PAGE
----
During the autumn season, as I cross the threshold of the front door and embark upon my daily walk to school, I look forward to seeing the leaves begin to fall from the canopy of branches arched over our quiet neighborhood street. The humidity, oh so smothering during the summer, is finally replaced by the refreshment of a cool breeze.
When a brilliant rainbow fills the sky after a thunderstorm, its vibrant colors have the mystical effect of bringing smiles to the faces of everyone watching. Why? Well, rainbows signal, with the splash across the sky, that the danger is over, in a brilliant array of glorious and varied colors and that--“All is well again!”
“Come to me, all you who are weary and find life burdensome, and I will refresh you. Take my yoke upon your shoulders and learn from me, for I am gentle and humble of heart. Your hearts will find rest, for my yoke is easy and my burden light.” (Matthew 11:28-30)
These three brief Gospel verses capture the essence of our Oblate vocation which is to live Jesus and to bring him to our world today through the learned doctrine and inviting spirit of St. Francis de Sales. These verses are in the DNA of all who embrace Salesian spirituality. I would like to say a little something about the key elements of these verses.
We celebrated Homecoming 2019 on our campus last Saturday, a celebration which really began on Wednesday night with a King of Wings eating contest. It was fun to watch, the teams got very creative. Alumnae/i returned for Tailgating and the Homecoming Game, televised on ESPN3 (which we won, thanks be to God). Others joined us for Mass and a Reunion Dinner later in the day.
St. Francis de Sales is noted for the importance of love in his writings, but humility may have been his favorite virtue. Humility is rooted in gratitude to God for all that we have and are. It is also grounded in a healthy honesty about our goodness, value and worth as a beloved son or daughter of God but also of our limits, weaknesses and failings.
Just over a week from now, on September the 14th, the Church will celebrate a most peculiar feast: The Exaltation of the Holy Cross. If the title of this feast doesn’t take each of us aback, it should. Imagine a feast day called “The Exaltation of the Holy Gallows” or “The Exaltation of the Holy Electric Chair.”
“O Jesus, teach us how to make our soul be silent so that You may speak to us.”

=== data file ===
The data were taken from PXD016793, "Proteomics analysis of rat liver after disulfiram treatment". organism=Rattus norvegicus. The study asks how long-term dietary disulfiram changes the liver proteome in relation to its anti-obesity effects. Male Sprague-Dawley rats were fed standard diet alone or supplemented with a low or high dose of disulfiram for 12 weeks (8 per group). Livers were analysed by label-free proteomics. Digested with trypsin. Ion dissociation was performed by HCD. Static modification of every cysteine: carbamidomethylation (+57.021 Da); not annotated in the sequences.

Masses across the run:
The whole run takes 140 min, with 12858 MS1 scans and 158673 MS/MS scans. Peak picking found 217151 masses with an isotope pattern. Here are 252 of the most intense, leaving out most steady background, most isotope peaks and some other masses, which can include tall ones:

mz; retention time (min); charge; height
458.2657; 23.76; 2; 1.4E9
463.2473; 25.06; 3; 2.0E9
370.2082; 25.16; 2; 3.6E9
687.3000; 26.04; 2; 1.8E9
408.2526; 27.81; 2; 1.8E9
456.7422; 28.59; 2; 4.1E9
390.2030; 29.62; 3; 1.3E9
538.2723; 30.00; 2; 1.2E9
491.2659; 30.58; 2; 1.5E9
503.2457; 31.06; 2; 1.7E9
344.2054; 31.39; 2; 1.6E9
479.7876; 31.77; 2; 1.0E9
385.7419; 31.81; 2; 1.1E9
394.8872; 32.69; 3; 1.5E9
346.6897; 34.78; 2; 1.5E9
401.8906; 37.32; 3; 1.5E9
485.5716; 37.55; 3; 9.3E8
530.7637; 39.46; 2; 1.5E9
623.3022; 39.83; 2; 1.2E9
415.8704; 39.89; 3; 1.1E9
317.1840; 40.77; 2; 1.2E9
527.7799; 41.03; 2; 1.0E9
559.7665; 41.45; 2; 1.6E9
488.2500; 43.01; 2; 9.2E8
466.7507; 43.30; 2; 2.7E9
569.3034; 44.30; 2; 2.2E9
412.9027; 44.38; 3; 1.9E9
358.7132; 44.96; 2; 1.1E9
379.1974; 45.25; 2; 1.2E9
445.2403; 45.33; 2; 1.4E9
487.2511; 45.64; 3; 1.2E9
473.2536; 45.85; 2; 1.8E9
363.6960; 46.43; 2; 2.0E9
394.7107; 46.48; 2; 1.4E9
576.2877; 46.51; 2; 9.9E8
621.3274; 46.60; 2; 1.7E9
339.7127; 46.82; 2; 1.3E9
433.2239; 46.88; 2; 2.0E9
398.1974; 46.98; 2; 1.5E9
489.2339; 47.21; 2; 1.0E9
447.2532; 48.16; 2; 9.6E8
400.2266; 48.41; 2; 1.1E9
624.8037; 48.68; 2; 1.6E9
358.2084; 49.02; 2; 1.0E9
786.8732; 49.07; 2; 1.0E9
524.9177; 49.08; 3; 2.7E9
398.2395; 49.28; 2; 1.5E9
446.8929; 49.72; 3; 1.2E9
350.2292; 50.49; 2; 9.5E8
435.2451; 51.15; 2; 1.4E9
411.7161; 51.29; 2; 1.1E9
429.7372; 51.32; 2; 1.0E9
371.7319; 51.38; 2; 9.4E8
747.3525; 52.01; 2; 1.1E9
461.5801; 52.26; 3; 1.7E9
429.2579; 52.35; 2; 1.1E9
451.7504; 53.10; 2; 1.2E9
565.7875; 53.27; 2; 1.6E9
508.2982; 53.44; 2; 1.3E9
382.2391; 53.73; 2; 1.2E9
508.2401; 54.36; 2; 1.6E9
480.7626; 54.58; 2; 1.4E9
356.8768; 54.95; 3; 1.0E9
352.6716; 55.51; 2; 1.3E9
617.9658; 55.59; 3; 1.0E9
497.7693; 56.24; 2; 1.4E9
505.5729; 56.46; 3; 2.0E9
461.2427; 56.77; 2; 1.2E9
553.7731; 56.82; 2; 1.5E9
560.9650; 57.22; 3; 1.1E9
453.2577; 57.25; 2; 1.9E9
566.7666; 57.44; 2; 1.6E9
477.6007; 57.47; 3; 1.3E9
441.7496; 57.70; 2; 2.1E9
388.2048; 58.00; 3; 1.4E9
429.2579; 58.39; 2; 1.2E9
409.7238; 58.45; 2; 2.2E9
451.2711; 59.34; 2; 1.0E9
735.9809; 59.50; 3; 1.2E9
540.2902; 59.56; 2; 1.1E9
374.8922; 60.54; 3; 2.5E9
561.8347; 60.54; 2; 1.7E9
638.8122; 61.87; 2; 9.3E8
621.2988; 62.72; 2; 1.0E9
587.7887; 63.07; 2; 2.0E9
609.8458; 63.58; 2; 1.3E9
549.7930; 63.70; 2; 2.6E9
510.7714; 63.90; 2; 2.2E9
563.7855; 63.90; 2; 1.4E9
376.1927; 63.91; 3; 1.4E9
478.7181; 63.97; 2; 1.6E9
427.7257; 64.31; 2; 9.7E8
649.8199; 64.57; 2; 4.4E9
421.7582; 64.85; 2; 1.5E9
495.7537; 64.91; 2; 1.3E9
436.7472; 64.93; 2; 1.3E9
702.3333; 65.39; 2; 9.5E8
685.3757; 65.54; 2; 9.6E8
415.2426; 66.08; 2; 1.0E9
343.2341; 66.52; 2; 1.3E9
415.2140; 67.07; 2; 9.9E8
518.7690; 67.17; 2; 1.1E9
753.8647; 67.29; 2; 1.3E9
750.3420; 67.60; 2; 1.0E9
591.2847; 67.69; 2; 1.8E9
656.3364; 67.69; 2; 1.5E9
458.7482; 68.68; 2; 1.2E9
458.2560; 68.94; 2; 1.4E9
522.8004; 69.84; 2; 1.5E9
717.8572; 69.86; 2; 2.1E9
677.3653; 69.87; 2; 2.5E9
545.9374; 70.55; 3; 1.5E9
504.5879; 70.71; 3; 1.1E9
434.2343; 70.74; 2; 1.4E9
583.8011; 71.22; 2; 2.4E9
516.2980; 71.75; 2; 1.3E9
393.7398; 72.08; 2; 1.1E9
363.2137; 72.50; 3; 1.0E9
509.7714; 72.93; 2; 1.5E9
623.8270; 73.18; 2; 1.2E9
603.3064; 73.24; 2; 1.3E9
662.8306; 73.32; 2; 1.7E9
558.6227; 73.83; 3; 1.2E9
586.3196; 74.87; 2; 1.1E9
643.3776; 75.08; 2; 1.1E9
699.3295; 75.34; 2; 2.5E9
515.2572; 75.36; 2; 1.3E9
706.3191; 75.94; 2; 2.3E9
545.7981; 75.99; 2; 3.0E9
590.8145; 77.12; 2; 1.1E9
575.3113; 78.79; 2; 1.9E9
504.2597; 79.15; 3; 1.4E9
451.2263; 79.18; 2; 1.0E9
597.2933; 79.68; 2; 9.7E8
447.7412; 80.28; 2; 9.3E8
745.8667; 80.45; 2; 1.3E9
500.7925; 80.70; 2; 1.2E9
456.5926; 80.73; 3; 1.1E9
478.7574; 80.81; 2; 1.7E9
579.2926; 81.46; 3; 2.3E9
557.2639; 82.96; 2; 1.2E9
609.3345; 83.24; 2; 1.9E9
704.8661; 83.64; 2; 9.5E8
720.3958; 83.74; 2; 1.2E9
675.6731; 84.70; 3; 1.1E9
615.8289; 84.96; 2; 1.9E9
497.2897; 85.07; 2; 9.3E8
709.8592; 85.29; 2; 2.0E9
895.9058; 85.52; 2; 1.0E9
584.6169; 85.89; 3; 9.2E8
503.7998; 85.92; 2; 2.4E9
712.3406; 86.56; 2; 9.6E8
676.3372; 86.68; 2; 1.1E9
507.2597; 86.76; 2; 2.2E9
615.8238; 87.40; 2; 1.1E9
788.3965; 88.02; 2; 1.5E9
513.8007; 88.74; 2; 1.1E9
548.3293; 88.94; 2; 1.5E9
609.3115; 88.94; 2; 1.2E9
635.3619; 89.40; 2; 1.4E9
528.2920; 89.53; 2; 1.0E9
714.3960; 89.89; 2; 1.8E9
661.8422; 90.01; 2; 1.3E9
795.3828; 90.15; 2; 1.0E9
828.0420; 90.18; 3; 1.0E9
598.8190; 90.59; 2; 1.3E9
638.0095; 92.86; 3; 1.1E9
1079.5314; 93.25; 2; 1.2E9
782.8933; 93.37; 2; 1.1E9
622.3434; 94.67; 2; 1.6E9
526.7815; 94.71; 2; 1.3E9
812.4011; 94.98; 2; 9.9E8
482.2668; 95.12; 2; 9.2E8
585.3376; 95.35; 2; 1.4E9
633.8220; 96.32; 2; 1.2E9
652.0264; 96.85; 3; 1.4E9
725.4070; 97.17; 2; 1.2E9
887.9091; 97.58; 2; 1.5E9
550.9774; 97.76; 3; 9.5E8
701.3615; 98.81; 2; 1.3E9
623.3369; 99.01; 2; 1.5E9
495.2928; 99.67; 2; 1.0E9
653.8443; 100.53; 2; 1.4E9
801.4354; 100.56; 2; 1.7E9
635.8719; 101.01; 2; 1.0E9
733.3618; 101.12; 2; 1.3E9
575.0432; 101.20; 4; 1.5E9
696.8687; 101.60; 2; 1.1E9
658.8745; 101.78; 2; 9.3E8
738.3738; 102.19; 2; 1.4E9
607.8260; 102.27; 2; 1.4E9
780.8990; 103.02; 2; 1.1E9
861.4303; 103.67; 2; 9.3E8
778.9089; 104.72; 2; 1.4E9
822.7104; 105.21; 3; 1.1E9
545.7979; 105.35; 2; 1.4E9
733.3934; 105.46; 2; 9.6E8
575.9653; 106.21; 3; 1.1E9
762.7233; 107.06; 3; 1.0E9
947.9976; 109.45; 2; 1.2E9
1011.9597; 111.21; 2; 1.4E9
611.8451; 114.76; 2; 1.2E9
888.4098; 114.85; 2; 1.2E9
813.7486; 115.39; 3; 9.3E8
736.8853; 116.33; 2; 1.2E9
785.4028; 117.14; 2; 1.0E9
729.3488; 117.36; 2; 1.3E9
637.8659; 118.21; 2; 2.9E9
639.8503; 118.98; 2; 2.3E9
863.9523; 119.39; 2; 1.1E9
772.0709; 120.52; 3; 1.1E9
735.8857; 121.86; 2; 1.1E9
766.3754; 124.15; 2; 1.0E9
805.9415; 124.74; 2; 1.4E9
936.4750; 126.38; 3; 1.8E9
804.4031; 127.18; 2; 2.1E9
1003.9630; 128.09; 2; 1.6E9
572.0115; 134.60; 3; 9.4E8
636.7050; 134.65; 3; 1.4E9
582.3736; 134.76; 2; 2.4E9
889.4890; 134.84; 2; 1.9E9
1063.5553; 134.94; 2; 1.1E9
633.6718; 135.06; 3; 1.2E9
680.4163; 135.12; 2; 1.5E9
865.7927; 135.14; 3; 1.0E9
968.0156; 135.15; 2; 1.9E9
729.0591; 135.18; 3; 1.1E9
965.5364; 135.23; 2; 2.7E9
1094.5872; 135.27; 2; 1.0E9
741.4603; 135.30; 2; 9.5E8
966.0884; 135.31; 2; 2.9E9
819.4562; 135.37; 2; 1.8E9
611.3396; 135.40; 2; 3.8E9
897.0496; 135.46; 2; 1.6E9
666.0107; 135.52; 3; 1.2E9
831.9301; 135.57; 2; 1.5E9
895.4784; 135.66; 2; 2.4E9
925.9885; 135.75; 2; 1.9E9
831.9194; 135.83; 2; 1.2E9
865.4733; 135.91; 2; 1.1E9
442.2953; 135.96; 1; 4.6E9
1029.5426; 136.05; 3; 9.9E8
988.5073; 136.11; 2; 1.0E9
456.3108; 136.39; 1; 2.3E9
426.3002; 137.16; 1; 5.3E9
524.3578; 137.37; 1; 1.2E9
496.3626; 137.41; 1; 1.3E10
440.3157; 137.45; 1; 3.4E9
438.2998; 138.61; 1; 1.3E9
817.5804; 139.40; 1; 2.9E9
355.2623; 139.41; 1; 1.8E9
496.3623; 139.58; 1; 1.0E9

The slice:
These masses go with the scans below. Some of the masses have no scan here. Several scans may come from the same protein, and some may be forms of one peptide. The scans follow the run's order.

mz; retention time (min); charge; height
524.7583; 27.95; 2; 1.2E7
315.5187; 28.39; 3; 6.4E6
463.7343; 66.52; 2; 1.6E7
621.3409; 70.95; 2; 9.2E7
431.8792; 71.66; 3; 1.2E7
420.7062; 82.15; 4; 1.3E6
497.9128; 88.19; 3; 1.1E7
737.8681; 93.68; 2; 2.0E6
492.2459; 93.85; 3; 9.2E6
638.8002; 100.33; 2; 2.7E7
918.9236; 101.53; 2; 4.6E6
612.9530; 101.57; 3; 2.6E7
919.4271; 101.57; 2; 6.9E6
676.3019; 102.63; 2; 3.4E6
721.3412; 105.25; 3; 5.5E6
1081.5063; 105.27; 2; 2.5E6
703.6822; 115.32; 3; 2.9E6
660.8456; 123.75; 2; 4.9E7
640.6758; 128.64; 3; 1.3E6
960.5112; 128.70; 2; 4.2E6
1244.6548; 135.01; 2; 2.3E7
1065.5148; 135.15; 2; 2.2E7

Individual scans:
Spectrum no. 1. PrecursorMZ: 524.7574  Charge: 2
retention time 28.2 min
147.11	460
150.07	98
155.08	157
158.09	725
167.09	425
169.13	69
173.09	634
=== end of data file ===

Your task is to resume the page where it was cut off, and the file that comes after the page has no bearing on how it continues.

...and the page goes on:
~ Blessed Louis Brisson, OSFS
I love this simple but profound prayer of our Oblate Founder in which he asks Jesus to teach us how to silent our souls in order that he might speak to us. To “silent our souls” –what does that mean anyway?
Earlier this week, on Sunday evening, I was going for an evening run through Wilmington, Delaware, just as it was beginning to get dark. As I turned right at an intersection to enter Brandywine Park, two boys standing at the opposite street corner called out to me, “Hello, Jogger!” Wondering what kind of greeting this could be, I stopped, and they came over to me holding a plastic bag.
A tired looking Ted was having lunch with his brother Luke, who remarked. “Geez Ted you look beat. What’s happening?” In a weary tone Ted answered, “It seems all I do is work, work, work, providing food and stuff for Dot plus saving a little for the kids’ futures, but I never seem to make ends meet.” Ted added “Don’t get me wrong Luke, I love my family, but it just isn’t fun anymore.”
A few weeks ago I read an editorial that suggested that the world today, fractured and combative, needs to rediscover comity. What is comity anyway? An early 1948 edition of Webster’s Dictionary defines comity as “mildness and suavity of manners; courtesy.” A later dictionary speaks of comity in terms of “international courtesy,” which is closer to its meaning in the recent editorial.
James Spader plays Raymond “Red” Reddington in NBC’s hit series The Blacklist. As task force director Harold Cooper once quipped to his team, Reddington is the man “we love to hate, and hate to love”.................
This summer, I have been interning in the pastoral care department of a local hospital, and among the first tasks in my daily routine is to print a list of patients in my unit. Beside the name of each patient is listed information such as their room number, birth date, diagnosis, etc. When I looked at the chart for the first time a few weeks ago, I was somewhat overwhelmed by the number of names on the list: all the information seemed to blur together into a mass of impersonal data.
Anna is now 86 years old. For years she volunteered as a Bible Study teacher at her small country parish. And she loved it. Now, at 86, her eyes have begun to diminish.
This hasn’t deterred Anna from serving the Lord. As she put it, “After all He has done for me.” She added. “I’ll just look around until I find something else that fits!” And Anna did just that. She found her “What’s next!”